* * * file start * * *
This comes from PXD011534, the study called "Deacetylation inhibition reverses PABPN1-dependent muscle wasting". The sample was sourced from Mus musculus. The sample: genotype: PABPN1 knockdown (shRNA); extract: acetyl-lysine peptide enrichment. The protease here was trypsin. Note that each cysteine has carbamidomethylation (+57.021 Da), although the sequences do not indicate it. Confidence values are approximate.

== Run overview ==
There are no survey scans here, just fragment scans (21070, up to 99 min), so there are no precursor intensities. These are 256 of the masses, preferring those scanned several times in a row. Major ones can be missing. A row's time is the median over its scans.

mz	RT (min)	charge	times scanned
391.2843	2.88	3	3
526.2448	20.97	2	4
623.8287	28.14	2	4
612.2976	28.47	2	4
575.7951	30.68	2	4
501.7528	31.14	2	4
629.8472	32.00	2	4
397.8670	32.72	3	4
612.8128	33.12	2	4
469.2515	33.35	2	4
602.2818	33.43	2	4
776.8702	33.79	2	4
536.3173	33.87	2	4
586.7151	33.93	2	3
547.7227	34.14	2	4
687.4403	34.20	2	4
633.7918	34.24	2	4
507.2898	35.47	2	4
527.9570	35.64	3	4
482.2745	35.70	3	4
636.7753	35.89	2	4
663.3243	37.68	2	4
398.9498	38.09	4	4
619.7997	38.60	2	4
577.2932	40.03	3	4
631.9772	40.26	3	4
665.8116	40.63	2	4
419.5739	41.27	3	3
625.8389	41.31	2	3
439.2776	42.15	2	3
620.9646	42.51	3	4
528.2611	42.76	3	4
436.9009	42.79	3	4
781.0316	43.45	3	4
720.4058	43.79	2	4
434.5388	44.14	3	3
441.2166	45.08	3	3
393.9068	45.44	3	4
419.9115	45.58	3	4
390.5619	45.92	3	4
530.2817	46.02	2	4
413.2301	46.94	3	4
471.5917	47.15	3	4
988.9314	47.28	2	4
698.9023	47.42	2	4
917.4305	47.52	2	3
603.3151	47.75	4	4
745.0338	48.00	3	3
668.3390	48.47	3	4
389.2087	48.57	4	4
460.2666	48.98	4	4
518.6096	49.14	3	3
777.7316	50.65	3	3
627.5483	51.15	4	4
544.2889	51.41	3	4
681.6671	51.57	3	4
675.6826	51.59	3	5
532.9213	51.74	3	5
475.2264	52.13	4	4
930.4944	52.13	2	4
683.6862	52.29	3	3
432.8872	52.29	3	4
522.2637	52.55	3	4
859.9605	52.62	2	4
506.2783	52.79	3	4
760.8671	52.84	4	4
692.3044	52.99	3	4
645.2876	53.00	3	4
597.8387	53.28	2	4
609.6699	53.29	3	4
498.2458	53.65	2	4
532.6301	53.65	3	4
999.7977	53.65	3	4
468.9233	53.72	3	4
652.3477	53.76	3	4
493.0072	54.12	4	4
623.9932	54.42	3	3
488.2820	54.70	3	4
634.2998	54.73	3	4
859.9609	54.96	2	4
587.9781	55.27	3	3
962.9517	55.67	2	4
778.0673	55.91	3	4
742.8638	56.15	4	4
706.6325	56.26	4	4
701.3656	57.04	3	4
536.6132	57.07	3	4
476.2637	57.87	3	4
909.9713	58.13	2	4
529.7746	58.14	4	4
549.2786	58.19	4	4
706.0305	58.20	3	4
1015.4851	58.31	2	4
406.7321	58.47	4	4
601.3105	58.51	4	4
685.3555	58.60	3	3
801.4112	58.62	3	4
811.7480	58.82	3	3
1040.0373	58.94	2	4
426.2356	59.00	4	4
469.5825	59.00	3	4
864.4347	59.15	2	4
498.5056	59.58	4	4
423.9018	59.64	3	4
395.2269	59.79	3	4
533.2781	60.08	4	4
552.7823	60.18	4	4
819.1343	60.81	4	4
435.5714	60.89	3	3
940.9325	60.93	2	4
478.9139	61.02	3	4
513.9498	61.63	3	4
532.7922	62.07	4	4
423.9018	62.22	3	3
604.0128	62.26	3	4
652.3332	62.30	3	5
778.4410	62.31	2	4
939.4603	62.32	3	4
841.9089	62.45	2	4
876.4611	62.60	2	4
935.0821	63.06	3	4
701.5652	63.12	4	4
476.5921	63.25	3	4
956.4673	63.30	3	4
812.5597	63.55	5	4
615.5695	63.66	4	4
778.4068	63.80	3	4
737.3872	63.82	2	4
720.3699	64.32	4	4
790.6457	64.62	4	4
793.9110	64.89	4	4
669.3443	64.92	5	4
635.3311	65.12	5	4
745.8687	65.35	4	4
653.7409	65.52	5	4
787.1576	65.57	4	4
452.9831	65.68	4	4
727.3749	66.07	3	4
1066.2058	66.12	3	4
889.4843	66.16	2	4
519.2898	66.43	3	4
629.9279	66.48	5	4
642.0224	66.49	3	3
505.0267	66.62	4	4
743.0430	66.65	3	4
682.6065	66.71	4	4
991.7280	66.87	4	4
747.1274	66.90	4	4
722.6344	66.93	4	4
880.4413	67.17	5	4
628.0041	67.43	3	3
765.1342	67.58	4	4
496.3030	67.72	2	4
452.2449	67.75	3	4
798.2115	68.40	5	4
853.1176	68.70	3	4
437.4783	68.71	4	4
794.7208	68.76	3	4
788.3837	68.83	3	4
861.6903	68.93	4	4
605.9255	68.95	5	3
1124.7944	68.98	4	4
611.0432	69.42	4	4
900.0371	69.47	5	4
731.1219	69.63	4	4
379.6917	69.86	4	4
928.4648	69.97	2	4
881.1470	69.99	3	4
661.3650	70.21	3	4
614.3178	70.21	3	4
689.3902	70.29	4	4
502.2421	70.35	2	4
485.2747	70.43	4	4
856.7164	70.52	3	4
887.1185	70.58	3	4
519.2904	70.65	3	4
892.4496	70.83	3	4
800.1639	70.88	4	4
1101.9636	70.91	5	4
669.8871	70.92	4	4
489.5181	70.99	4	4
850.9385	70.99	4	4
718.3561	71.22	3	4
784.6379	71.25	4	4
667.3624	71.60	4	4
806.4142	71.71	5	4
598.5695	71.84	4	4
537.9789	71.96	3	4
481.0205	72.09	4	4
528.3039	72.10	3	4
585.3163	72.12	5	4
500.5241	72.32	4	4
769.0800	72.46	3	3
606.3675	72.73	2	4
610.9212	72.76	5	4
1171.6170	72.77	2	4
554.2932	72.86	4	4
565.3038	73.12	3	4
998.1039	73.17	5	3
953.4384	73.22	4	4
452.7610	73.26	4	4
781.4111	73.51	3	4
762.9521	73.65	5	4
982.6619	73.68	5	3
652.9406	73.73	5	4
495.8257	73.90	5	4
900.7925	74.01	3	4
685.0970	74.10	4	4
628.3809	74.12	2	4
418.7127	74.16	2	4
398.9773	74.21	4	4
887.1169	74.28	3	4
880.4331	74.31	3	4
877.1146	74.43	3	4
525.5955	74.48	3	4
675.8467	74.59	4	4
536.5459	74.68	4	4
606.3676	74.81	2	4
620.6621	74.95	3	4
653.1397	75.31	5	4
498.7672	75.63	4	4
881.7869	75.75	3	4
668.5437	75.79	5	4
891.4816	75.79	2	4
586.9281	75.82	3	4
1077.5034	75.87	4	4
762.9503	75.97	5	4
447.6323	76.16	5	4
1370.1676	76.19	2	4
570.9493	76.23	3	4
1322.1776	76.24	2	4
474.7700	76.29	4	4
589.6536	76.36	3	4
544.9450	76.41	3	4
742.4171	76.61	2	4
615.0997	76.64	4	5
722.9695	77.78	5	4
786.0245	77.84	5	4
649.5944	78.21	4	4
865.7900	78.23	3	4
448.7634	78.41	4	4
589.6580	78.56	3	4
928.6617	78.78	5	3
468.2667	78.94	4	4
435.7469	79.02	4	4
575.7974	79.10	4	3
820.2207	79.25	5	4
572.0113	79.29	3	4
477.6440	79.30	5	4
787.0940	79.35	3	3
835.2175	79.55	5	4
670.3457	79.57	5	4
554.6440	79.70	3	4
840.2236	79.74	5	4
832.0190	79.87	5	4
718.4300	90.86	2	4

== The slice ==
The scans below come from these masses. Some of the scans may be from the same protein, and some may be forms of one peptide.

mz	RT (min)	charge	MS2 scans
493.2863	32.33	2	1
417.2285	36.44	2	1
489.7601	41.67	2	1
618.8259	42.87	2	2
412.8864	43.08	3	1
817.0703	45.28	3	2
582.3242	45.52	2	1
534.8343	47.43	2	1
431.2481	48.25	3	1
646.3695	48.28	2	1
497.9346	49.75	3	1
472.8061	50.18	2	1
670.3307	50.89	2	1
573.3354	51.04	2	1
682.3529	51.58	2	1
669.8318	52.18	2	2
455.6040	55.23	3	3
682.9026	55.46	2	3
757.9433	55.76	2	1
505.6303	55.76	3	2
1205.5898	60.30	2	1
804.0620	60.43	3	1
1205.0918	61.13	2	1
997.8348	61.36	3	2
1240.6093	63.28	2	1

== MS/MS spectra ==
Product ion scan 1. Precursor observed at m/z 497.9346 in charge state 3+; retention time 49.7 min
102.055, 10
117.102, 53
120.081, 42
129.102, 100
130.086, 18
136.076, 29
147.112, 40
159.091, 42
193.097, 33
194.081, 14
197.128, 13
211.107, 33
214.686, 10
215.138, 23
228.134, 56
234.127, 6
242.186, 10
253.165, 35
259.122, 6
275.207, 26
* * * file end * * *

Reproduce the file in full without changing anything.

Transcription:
This comes from PXD011534, the study called "Deacetylation inhibition reverses PABPN1-dependent muscle wasting". The sample was sourced from Mus musculus. The sample: genotype: PABPN1 knockdown (shRNA); extract: acetyl-lysine peptide enrichment. The protease here was trypsin. Note that each cysteine has carbamidomethylation (+57.021 Da), although the sequences do not indicate it. Confidence values are approximate.

== Run overview ==
There are no survey scans here, just fragment scans (21070, up to 99 min), so there are no precursor intensities. These are 256 of the masses, preferring those scanned several times in a row. Major ones can be missing. A row's time is the median over its scans.

mz	RT (min)	charge	times scanned
391.2843	2.88	3	3
526.2448	20.97	2	4
623.8287	28.14	2	4
612.2976	28.47	2	4
575.7951	30.68	2	4
501.7528	31.14	2	4
629.8472	32.00	2	4
397.8670	32.72	3	4
612.8128	33.12	2	4
469.2515	33.35	2	4
602.2818	33.43	2	4
776.8702	33.79	2	4
536.3173	33.87	2	4
586.7151	33.93	2	3
547.7227	34.14	2	4
687.4403	34.20	2	4
633.7918	34.24	2	4
507.2898	35.47	2	4
527.9570	35.64	3	4
482.2745	35.70	3	4
636.7753	35.89	2	4
663.3243	37.68	2	4
398.9498	38.09	4	4
619.7997	38.60	2	4
577.2932	40.03	3	4
631.9772	40.26	3	4
665.8116	40.63	2	4
419.5739	41.27	3	3
625.8389	41.31	2	3
439.2776	42.15	2	3
620.9646	42.51	3	4
528.2611	42.76	3	4
436.9009	42.79	3	4
781.0316	43.45	3	4
720.4058	43.79	2	4
434.5388	44.14	3	3
441.2166	45.08	3	3
393.9068	45.44	3	4
419.9115	45.58	3	4
390.5619	45.92	3	4
530.2817	46.02	2	4
413.2301	46.94	3	4
471.5917	47.15	3	4
988.9314	47.28	2	4
698.9023	47.42	2	4
917.4305	47.52	2	3
603.3151	47.75	4	4
745.0338	48.00	3	3
668.3390	48.47	3	4
389.2087	48.57	4	4
460.2666	48.98	4	4
518.6096	49.14	3	3
777.7316	50.65	3	3
627.5483	51.15	4	4
544.2889	51.41	3	4
681.6671	51.57	3	4
675.6826	51.59	3	5
532.9213	51.74	3	5
475.2264	52.13	4	4
930.4944	52.13	2	4
683.6862	52.29	3	3
432.8872	52.29	3	4
522.2637	52.55	3	4
859.9605	52.62	2	4
506.2783	52.79	3	4
760.8671	52.84	4	4
692.3044	52.99	3	4
645.2876	53.00	3	4
597.8387	53.28	2	4
609.6699	53.29	3	4
498.2458	53.65	2	4
532.6301	53.65	3	4
999.7977	53.65	3	4
468.9233	53.72	3	4
652.3477	53.76	3	4
493.0072	54.12	4	4
623.9932	54.42	3	3
488.2820	54.70	3	4
634.2998	54.73	3	4
859.9609	54.96	2	4
587.9781	55.27	3	3
962.9517	55.67	2	4
778.0673	55.91	3	4
742.8638	56.15	4	4
706.6325	56.26	4	4
701.3656	57.04	3	4
536.6132	57.07	3	4
476.2637	57.87	3	4
909.9713	58.13	2	4
529.7746	58.14	4	4
549.2786	58.19	4	4
706.0305	58.20	3	4
1015.4851	58.31	2	4
406.7321	58.47	4	4
601.3105	58.51	4	4
685.3555	58.60	3	3
801.4112	58.62	3	4
811.7480	58.82	3	3
1040.0373	58.94	2	4
426.2356	59.00	4	4
469.5825	59.00	3	4
864.4347	59.15	2	4
498.5056	59.58	4	4
423.9018	59.64	3	4
395.2269	59.79	3	4
533.2781	60.08	4	4
552.7823	60.18	4	4
819.1343	60.81	4	4
435.5714	60.89	3	3
940.9325	60.93	2	4
478.9139	61.02	3	4
513.9498	61.63	3	4
532.7922	62.07	4	4
423.9018	62.22	3	3
604.0128	62.26	3	4
652.3332	62.30	3	5
778.4410	62.31	2	4
939.4603	62.32	3	4
841.9089	62.45	2	4
876.4611	62.60	2	4
935.0821	63.06	3	4
701.5652	63.12	4	4
476.5921	63.25	3	4
956.4673	63.30	3	4
812.5597	63.55	5	4
615.5695	63.66	4	4
778.4068	63.80	3	4
737.3872	63.82	2	4
720.3699	64.32	4	4
790.6457	64.62	4	4
793.9110	64.89	4	4
669.3443	64.92	5	4
635.3311	65.12	5	4
745.8687	65.35	4	4
653.7409	65.52	5	4
787.1576	65.57	4	4
452.9831	65.68	4	4
727.3749	66.07	3	4
1066.2058	66.12	3	4
889.4843	66.16	2	4
519.2898	66.43	3	4
629.9279	66.48	5	4
642.0224	66.49	3	3
505.0267	66.62	4	4
743.0430	66.65	3	4
682.6065	66.71	4	4
991.7280	66.87	4	4
747.1274	66.90	4	4
722.6344	66.93	4	4
880.4413	67.17	5	4
628.0041	67.43	3	3
765.1342	67.58	4	4
496.3030	67.72	2	4
452.2449	67.75	3	4
798.2115	68.40	5	4
853.1176	68.70	3	4
437.4783	68.71	4	4
794.7208	68.76	3	4
788.3837	68.83	3	4
861.6903	68.93	4	4
605.9255	68.95	5	3
1124.7944	68.98	4	4
611.0432	69.42	4	4
900.0371	69.47	5	4
731.1219	69.63	4	4
379.6917	69.86	4	4
928.4648	69.97	2	4
881.1470	69.99	3	4
661.3650	70.21	3	4
614.3178	70.21	3	4
689.3902	70.29	4	4
502.2421	70.35	2	4
485.2747	70.43	4	4
856.7164	70.52	3	4
887.1185	70.58	3	4
519.2904	70.65	3	4
892.4496	70.83	3	4
800.1639	70.88	4	4
1101.9636	70.91	5	4
669.8871	70.92	4	4
489.5181	70.99	4	4
850.9385	70.99	4	4
718.3561	71.22	3	4
784.6379	71.25	4	4
667.3624	71.60	4	4
806.4142	71.71	5	4
598.5695	71.84	4	4
537.9789	71.96	3	4
481.0205	72.09	4	4
528.3039	72.10	3	4
585.3163	72.12	5	4
500.5241	72.32	4	4
769.0800	72.46	3	3
606.3675	72.73	2	4
610.9212	72.76	5	4
1171.6170	72.77	2	4
554.2932	72.86	4	4
565.3038	73.12	3	4
998.1039	73.17	5	3
953.4384	73.22	4	4
452.7610	73.26	4	4
781.4111	73.51	3	4
762.9521	73.65	5	4
982.6619	73.68	5	3
652.9406	73.73	5	4
495.8257	73.90	5	4
900.7925	74.01	3	4
685.0970	74.10	4	4
628.3809	74.12	2	4
418.7127	74.16	2	4
398.9773	74.21	4	4
887.1169	74.28	3	4
880.4331	74.31	3	4
877.1146	74.43	3	4
525.5955	74.48	3	4
675.8467	74.59	4	4
536.5459	74.68	4	4
606.3676	74.81	2	4
620.6621	74.95	3	4
653.1397	75.31	5	4
498.7672	75.63	4	4
881.7869	75.75	3	4
668.5437	75.79	5	4
891.4816	75.79	2	4
586.9281	75.82	3	4
1077.5034	75.87	4	4
762.9503	75.97	5	4
447.6323	76.16	5	4
1370.1676	76.19	2	4
570.9493	76.23	3	4
1322.1776	76.24	2	4
474.7700	76.29	4	4
589.6536	76.36	3	4
544.9450	76.41	3	4
742.4171	76.61	2	4
615.0997	76.64	4	5
722.9695	77.78	5	4
786.0245	77.84	5	4
649.5944	78.21	4	4
865.7900	78.23	3	4
448.7634	78.41	4	4
589.6580	78.56	3	4
928.6617	78.78	5	3
468.2667	78.94	4	4
435.7469	79.02	4	4
575.7974	79.10	4	3
820.2207	79.25	5	4
572.0113	79.29	3	4
477.6440	79.30	5	4
787.0940	79.35	3	3
835.2175	79.55	5	4
670.3457	79.57	5	4
554.6440	79.70	3	4
840.2236	79.74	5	4
832.0190	79.87	5	4
718.4300	90.86	2	4

== The slice ==
The scans below come from these masses. Some of the scans may be from the same protein, and some may be forms of one peptide.

mz	RT (min)	charge	MS2 scans
493.2863	32.33	2	1
417.2285	36.44	2	1
489.7601	41.67	2	1
618.8259	42.87	2	2
412.8864	43.08	3	1
817.0703	45.28	3	2
582.3242	45.52	2	1
534.8343	47.43	2	1
431.2481	48.25	3	1
646.3695	48.28	2	1
497.9346	49.75	3	1
472.8061	50.18	2	1
670.3307	50.89	2	1
573.3354	51.04	2	1
682.3529	51.58	2	1
669.8318	52.18	2	2
455.6040	55.23	3	3
682.9026	55.46	2	3
757.9433	55.76	2	1
505.6303	55.76	3	2
1205.5898	60.30	2	1
804.0620	60.43	3	1
1205.0918	61.13	2	1
997.8348	61.36	3	2
1240.6093	63.28	2	1

== MS/MS spectra ==
Product ion scan 1. Precursor observed at m/z 497.9346 in charge state 3+; retention time 49.7 min
102.055, 10
117.102, 53
120.081, 42
129.102, 100
130.086, 18
136.076, 29
147.112, 40
159.091, 42
193.097, 33
194.081, 14
197.128, 13
211.107, 33
214.686, 10
215.138, 23
228.134, 56
234.127, 6
242.186, 10
253.165, 35
259.122, 6
275.207, 26